Today we’re previewing user-assigned identities, which are created as their own Azure resource and then assigned to a given application. A user-assigned identity can also be assigned to multiple applications, and an application can have multiple user-assigned identities.

User-assignment managed identities

To learn about creating and using a user-assigned identity see, “Create, list, delete or assign a role to a user-assigned managed identity using the Azure portal.” Once you have created the identity, you can assign it to your app by updating your app configuration with a pointer to that identity. You can learn more about this in our managed identity documentation. Please note that this preview is not supported in sovereign clouds.

Quick tip: Although you can use an identity for multiple resources, be careful not to over-share identities and leak permissions to resources that don’t need them. Always keep the principle of least privilege in mind, and default to creating separate identities for each component of your application. Only share if truly necessary.

Managed identities for App Service on Linux/Web App for Containers (public preview)

We’re also pleased to expand our support for managed identities to App Service on Linux/Web App for Containers. Now, Linux apps can have the same great experience of turnkey service-to-service authentication without having to manage any credentials. This preview includes both system-assigned and user-assigned support. In addition to a token service that makes it easy to request access to resources like Key Vault and Azure Resource Manager, this new support also gives Linux apps access to the Key Vault references feature mentioned before.

To get started with your Linux applications, you can follow the configuration steps in the documentation, “How to use managed identities for App Service and Azure Functions.”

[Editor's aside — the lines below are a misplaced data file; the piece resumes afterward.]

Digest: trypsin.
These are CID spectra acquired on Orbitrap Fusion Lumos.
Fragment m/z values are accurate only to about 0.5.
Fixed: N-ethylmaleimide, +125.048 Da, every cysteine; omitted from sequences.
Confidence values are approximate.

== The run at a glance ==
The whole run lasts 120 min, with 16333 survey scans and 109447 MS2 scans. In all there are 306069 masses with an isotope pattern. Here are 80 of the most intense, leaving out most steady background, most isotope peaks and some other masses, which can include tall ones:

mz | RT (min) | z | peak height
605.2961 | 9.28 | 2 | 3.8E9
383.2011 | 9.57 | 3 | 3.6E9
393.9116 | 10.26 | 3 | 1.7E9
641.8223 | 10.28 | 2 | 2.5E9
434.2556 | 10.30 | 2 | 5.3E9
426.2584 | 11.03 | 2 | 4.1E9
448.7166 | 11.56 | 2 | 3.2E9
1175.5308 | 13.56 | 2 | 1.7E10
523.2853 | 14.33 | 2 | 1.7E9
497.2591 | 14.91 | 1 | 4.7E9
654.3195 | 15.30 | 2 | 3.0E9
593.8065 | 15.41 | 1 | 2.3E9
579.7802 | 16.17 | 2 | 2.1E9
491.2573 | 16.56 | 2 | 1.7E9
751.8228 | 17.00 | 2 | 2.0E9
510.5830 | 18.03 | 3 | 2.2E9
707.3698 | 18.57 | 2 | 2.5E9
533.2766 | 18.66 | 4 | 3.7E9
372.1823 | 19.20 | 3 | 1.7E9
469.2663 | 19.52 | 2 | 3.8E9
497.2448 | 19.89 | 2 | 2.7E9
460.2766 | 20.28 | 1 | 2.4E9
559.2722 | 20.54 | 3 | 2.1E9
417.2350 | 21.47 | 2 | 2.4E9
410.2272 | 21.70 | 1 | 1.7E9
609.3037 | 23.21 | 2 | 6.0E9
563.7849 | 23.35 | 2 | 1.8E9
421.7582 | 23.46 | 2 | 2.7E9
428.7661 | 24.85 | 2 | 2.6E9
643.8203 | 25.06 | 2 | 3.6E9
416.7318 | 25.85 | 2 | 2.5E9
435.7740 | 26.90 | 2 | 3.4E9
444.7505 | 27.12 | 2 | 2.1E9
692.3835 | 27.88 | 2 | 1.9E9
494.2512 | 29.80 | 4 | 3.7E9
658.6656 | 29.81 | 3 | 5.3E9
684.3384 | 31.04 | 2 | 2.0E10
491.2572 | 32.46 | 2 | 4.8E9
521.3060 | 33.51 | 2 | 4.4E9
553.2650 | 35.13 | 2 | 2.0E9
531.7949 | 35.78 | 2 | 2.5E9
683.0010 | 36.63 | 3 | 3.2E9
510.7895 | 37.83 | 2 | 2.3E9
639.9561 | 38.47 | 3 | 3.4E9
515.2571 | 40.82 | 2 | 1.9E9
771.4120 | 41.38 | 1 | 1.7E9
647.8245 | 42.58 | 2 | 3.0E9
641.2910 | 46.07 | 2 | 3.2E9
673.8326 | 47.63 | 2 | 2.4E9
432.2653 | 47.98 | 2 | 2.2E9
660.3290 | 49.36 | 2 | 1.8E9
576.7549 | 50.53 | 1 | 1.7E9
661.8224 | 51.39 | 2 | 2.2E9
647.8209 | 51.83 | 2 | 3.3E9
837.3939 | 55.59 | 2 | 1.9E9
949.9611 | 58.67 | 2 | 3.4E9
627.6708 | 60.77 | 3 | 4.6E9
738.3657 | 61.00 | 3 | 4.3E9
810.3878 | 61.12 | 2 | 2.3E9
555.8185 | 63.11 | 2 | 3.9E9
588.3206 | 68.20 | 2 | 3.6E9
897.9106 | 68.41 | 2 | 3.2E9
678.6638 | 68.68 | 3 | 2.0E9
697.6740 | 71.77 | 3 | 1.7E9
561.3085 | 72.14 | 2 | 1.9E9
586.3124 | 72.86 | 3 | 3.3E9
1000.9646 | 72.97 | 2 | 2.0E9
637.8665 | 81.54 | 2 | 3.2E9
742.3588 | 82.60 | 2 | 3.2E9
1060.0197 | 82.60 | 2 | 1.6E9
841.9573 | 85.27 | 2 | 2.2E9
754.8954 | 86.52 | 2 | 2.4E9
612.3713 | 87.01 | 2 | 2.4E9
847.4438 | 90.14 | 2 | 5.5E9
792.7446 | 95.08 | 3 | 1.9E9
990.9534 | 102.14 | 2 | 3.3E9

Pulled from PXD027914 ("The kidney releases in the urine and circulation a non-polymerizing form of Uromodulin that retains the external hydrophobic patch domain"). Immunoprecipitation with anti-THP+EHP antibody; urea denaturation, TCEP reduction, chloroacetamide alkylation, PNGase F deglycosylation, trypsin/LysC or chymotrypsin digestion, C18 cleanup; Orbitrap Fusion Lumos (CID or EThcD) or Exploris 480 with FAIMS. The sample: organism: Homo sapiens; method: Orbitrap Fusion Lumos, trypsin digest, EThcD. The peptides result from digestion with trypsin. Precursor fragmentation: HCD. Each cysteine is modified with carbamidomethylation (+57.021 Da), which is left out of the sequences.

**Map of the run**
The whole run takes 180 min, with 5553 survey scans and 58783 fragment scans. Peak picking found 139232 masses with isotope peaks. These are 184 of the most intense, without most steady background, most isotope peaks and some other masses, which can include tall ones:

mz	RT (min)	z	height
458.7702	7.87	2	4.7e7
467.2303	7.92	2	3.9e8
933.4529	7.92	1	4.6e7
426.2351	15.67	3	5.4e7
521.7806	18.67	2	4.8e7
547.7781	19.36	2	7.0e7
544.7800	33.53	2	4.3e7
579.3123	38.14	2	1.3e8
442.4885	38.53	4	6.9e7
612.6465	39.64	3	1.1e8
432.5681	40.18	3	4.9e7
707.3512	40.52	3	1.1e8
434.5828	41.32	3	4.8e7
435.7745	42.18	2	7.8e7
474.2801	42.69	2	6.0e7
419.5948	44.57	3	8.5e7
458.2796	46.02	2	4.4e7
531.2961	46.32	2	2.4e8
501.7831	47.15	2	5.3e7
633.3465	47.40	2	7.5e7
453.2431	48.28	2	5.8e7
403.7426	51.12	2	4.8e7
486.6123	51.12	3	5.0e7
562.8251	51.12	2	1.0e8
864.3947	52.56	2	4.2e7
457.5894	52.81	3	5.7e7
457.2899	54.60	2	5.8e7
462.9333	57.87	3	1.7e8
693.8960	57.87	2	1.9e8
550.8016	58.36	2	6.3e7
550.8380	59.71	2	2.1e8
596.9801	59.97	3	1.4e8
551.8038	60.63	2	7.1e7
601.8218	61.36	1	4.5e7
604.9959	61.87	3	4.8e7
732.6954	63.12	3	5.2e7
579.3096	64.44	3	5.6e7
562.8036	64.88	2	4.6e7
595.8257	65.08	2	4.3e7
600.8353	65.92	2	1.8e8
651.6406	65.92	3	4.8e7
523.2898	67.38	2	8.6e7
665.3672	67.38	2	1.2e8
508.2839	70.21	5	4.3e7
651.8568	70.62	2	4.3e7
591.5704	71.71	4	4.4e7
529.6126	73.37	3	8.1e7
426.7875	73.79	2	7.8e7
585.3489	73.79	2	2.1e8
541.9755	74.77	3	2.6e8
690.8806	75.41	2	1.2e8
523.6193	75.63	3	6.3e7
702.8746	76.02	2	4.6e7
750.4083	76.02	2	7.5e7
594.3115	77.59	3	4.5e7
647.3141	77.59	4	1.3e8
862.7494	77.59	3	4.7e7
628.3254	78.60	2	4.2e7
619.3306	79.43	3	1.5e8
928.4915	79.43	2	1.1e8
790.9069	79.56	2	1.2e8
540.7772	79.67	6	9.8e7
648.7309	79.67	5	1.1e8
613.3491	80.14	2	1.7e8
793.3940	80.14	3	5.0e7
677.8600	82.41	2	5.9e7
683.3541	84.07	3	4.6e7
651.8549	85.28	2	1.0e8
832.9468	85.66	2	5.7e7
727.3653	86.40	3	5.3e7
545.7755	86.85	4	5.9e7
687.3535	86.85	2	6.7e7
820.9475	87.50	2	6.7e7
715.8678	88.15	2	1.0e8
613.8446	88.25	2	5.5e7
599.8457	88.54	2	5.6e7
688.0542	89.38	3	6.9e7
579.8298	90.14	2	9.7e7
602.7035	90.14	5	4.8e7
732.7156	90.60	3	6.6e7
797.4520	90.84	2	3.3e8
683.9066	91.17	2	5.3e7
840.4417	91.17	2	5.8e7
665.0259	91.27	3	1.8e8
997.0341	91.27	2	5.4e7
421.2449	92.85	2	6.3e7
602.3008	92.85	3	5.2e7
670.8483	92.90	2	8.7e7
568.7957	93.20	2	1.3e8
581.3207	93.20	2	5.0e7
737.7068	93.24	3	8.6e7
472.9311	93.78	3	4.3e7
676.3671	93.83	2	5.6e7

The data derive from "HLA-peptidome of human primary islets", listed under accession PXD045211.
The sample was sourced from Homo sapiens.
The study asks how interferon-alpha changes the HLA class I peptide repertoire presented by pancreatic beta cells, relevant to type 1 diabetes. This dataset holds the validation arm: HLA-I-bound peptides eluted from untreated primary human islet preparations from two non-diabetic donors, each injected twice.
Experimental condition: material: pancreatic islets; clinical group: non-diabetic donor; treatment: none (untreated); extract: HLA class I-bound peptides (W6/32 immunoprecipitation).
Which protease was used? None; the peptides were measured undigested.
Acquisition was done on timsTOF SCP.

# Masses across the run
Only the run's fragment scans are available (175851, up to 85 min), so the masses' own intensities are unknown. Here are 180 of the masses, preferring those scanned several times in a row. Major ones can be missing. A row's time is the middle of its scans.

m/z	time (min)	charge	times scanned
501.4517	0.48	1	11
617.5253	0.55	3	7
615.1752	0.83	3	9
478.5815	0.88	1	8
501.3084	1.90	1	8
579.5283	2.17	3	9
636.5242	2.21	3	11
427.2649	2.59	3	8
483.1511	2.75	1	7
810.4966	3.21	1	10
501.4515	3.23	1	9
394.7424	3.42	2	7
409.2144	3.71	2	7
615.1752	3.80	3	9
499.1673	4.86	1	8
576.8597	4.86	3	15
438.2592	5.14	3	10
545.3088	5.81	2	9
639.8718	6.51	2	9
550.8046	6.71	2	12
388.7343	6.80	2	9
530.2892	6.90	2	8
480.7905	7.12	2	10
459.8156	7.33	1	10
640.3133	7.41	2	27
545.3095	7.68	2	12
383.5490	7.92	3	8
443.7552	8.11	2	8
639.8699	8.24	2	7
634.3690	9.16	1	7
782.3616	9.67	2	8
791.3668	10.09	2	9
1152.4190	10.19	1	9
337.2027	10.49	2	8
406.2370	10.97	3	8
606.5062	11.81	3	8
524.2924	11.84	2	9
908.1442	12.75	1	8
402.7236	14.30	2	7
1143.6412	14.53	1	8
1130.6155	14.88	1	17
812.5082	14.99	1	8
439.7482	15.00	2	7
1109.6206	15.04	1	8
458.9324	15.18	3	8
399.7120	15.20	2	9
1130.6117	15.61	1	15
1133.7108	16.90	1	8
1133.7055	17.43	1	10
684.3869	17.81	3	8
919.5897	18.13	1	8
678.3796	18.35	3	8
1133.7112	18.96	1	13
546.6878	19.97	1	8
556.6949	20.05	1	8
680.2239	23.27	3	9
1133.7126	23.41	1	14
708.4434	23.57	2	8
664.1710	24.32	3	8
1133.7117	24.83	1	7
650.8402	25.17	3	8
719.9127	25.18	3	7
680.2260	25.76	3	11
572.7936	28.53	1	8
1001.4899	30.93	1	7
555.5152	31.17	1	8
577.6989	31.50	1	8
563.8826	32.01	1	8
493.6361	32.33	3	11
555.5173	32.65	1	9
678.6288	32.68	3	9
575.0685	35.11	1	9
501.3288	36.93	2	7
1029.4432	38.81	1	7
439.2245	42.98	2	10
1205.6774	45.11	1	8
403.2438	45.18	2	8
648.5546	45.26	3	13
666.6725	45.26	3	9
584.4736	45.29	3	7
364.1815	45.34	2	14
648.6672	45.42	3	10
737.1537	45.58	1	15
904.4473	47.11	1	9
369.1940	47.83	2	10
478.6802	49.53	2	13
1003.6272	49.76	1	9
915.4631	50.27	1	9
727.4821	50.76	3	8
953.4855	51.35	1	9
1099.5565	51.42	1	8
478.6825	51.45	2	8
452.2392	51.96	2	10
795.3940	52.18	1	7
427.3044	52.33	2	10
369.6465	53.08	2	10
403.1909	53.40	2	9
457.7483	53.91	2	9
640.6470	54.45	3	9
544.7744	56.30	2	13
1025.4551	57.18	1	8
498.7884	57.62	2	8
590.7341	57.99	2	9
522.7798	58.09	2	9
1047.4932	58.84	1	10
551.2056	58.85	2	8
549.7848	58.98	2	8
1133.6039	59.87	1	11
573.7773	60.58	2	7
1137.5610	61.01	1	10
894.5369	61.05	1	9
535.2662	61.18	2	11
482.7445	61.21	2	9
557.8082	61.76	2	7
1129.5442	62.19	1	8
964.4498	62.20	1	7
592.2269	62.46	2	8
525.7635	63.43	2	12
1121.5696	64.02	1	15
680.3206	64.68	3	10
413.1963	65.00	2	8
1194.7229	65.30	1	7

Managed identities for App Service

ClaimsPrincipal binding data for Azure Functions

Since the first preview of Azure Functions, you’ve been able to use App Service Authentication/Authorization to limit access to your function apps. Today we’re making it easier to leverage incoming identities from your function code. This is currently finishing deployment it will be available to all function apps in Azure by the end of the week.

For .NET, this is exposed as a ClaimsPrincipal object, similar to what you’d see in ASP.NET. The object will be automatically injected if you add a ClaimsPrincipal object to your function signature, similar to how ILogger is injected.

using System.Net;
using Microsoft.AspNetCore.Mvc;
using System.Security.Claims;

public static IActionResult Run(HttpRequest req, ClaimsPrincipal principal, ILogger log)
{
     // ...
     return new OkResult();
}

Other languages will be able to access the same through the context object in an upcoming update. Until then, this is a .NET-only preview. To learn more about this capability, see our HTTP trigger reference.

I really love how this cleans up identity-dependent functions. This feature, in combination with the token binding, removes a nice bit of code that isn’t core to your business logic.

Support for Access-Control-Allow-Credentials in CORS config

Last, but not least, we have a quick update to our CORS feature which enables the Access-Control-Allow-Credentials header to be set. This is necessary whenever you need to send cookies or a token as part of calling your API. Without this response header being set, the browser will not pass data along.

You can find out more about the CORS feature and this new setting in the tutorial, “Host a RESTful API with CORS in Azure App Service.” To enable the header, you’ll just need to update your CORS config to set “supportCredentials” to true.

The Access-Control-Allow-Credentials header can also be enabled in the local Functions host for development purposes, thanks to a fantastic community pull request.

Wrapping up

As with all of our previews, we’d love for you to try these features out and let us know what you think!

If you have any requests for new features, please create an idea on our UserVoice (either for Functions or App Service). For any Functions-specific issues, please file an issue on our GitHub repo. You can also reach the team on Twitter @AzureFunctions.

We’re really looking forward to hearing from you and continuing the conversation. Now go secure those apps!